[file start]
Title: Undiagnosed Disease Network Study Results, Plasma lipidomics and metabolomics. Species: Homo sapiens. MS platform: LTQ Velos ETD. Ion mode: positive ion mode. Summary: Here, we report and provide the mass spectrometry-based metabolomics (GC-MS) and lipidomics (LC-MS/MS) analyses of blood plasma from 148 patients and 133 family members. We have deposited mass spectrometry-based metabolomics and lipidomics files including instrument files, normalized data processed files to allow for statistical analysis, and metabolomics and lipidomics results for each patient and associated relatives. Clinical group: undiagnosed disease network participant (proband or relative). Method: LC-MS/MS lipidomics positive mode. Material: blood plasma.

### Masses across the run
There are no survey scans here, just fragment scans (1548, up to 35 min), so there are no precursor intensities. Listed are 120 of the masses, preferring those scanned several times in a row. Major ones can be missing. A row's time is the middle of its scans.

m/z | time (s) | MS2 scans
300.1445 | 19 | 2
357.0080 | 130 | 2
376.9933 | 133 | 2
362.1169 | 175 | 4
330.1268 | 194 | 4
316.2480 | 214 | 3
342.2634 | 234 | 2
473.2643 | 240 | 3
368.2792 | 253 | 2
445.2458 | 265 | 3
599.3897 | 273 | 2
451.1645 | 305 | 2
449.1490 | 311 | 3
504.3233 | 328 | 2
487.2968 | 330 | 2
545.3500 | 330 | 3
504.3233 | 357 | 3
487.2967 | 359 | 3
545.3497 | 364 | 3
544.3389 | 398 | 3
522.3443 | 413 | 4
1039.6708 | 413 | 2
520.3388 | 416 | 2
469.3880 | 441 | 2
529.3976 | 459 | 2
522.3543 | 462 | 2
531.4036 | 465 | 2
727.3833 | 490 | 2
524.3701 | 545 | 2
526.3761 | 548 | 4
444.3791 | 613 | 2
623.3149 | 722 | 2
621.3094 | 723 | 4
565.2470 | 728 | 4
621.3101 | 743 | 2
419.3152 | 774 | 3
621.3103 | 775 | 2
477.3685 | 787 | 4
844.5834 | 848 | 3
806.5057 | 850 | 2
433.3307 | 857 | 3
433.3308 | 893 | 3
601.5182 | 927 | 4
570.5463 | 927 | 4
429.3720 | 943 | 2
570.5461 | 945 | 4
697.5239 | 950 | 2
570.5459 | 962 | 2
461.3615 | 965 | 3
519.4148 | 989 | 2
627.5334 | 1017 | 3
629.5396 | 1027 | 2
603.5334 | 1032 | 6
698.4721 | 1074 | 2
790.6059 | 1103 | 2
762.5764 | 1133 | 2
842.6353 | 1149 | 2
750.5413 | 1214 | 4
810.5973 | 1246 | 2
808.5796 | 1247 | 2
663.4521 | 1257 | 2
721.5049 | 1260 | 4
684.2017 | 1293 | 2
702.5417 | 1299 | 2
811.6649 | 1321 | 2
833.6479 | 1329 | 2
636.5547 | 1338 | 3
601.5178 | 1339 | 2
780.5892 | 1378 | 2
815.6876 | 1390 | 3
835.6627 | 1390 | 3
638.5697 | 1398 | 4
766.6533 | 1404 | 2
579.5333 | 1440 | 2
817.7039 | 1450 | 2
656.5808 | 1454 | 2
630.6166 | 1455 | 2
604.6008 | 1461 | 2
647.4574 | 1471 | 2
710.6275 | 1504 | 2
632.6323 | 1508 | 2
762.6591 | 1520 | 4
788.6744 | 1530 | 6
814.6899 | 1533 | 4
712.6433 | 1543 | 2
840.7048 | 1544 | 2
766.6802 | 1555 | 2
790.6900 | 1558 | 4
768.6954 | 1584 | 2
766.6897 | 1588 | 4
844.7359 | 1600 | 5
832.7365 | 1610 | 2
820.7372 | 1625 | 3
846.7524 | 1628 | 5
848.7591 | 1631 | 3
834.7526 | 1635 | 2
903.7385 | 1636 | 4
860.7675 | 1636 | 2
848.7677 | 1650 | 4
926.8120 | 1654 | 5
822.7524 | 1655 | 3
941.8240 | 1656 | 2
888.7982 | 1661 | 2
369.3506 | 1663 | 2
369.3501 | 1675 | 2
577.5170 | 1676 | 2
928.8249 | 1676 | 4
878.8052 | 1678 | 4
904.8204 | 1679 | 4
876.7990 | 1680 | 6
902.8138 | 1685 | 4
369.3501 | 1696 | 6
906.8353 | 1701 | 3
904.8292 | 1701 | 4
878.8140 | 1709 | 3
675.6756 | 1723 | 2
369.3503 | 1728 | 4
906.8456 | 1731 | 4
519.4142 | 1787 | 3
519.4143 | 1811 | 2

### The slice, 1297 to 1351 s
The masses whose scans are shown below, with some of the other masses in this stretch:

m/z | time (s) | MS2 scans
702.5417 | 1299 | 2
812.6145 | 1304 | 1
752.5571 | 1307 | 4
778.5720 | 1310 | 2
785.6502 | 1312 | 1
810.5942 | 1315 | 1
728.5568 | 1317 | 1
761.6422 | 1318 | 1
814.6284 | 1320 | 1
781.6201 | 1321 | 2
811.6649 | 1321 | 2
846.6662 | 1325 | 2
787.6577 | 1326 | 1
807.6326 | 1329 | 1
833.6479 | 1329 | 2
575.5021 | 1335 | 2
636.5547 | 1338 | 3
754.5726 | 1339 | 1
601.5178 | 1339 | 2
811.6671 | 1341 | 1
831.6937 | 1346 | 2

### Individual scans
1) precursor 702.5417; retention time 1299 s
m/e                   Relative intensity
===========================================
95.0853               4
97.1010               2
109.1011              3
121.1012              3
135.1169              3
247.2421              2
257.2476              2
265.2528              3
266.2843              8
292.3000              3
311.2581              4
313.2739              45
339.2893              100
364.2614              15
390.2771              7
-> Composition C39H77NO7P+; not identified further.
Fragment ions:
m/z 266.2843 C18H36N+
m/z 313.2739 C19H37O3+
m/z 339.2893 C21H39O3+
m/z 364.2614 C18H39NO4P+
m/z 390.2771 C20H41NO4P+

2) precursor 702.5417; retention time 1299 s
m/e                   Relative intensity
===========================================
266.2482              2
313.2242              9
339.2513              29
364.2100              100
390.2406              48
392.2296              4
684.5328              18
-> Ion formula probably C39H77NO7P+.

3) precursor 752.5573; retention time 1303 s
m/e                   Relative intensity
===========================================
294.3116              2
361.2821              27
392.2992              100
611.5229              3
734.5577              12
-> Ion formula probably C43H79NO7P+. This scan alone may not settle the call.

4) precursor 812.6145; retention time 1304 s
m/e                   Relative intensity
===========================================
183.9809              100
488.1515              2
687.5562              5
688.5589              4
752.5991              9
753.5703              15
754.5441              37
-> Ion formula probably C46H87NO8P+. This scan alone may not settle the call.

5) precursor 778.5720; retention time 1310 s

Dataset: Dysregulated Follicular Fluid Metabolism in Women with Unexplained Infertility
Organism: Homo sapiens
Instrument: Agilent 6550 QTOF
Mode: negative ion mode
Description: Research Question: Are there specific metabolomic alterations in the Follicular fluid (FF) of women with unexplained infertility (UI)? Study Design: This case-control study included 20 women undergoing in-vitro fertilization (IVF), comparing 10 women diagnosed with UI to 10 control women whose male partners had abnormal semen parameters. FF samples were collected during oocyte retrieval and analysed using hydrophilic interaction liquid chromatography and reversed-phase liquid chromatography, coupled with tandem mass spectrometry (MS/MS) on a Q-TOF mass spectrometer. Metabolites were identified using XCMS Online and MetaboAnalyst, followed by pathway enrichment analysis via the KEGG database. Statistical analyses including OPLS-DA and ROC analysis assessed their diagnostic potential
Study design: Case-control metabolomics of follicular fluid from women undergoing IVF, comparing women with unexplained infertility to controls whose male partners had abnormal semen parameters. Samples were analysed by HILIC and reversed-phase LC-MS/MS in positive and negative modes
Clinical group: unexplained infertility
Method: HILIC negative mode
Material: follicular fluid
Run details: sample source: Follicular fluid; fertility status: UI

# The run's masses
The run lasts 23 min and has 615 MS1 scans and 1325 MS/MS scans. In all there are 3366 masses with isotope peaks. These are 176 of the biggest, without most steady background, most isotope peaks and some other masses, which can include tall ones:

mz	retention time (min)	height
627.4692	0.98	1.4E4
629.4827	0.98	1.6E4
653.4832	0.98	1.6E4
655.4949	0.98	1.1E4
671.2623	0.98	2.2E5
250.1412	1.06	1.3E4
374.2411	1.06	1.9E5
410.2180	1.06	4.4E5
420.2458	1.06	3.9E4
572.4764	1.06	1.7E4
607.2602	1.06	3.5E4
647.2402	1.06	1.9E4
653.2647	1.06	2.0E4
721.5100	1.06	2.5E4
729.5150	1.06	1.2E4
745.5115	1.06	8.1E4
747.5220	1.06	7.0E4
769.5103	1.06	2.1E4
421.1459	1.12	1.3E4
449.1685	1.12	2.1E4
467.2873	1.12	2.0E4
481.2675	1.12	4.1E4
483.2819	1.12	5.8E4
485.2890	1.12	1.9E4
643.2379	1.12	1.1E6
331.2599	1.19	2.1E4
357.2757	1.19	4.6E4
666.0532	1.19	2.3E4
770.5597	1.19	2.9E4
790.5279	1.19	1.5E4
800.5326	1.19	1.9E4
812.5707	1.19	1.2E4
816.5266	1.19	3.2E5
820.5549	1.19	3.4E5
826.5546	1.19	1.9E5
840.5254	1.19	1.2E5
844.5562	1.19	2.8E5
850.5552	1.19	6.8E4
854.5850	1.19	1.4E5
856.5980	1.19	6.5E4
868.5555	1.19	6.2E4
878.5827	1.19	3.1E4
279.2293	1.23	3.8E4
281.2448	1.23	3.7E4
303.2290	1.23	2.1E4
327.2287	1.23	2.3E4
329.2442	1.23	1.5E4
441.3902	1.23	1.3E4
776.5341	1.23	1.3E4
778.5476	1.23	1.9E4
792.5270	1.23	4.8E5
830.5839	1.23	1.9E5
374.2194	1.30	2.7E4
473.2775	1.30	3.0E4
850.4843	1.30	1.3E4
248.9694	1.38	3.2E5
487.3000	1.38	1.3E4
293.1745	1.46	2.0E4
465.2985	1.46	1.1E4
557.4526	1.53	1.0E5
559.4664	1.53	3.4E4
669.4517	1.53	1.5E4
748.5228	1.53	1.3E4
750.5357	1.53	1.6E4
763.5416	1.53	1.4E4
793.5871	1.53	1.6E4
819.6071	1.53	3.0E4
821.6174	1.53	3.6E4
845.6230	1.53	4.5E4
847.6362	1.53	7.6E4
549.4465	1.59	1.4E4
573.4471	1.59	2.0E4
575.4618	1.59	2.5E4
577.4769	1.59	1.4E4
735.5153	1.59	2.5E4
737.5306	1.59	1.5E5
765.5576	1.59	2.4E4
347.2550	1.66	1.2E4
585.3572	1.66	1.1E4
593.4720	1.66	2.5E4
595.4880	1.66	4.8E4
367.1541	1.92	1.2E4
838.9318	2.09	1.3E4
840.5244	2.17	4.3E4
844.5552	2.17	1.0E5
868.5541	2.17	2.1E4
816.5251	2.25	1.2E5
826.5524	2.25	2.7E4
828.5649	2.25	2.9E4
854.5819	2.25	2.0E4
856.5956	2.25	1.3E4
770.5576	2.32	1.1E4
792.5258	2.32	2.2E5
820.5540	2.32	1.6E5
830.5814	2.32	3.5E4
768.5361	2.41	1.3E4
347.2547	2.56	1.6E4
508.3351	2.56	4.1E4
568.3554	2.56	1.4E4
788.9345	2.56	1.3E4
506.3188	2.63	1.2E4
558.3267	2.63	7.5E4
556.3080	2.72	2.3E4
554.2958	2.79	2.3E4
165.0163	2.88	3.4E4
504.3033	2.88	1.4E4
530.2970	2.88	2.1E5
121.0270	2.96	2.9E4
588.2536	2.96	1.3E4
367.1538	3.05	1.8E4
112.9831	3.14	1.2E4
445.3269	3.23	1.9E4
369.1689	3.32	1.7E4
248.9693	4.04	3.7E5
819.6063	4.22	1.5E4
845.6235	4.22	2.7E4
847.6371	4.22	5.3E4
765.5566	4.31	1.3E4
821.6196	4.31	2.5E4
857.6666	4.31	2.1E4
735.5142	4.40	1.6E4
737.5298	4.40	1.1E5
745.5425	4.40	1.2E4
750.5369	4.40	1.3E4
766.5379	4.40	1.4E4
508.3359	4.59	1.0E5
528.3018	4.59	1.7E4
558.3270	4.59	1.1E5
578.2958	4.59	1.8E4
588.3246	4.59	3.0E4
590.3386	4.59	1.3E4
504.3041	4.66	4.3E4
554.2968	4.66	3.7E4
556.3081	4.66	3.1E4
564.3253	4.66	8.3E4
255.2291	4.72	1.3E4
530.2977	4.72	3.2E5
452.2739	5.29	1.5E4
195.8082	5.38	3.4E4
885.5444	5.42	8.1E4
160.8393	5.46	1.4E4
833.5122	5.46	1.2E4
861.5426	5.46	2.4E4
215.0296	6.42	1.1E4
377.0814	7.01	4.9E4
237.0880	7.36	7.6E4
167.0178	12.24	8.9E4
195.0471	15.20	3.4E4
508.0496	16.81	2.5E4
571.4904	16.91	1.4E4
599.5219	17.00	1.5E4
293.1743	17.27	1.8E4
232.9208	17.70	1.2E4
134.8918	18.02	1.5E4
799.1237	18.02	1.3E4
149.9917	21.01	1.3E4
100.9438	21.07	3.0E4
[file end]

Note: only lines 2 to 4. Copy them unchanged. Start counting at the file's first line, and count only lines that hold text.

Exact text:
### Masses across the run
There are no survey scans here, just fragment scans (1548, up to 35 min), so there are no precursor intensities. Listed are 120 of the masses, preferring those scanned several times in a row. Major ones can be missing. A row's time is the middle of its scans.

m/z | time (s) | MS2 scans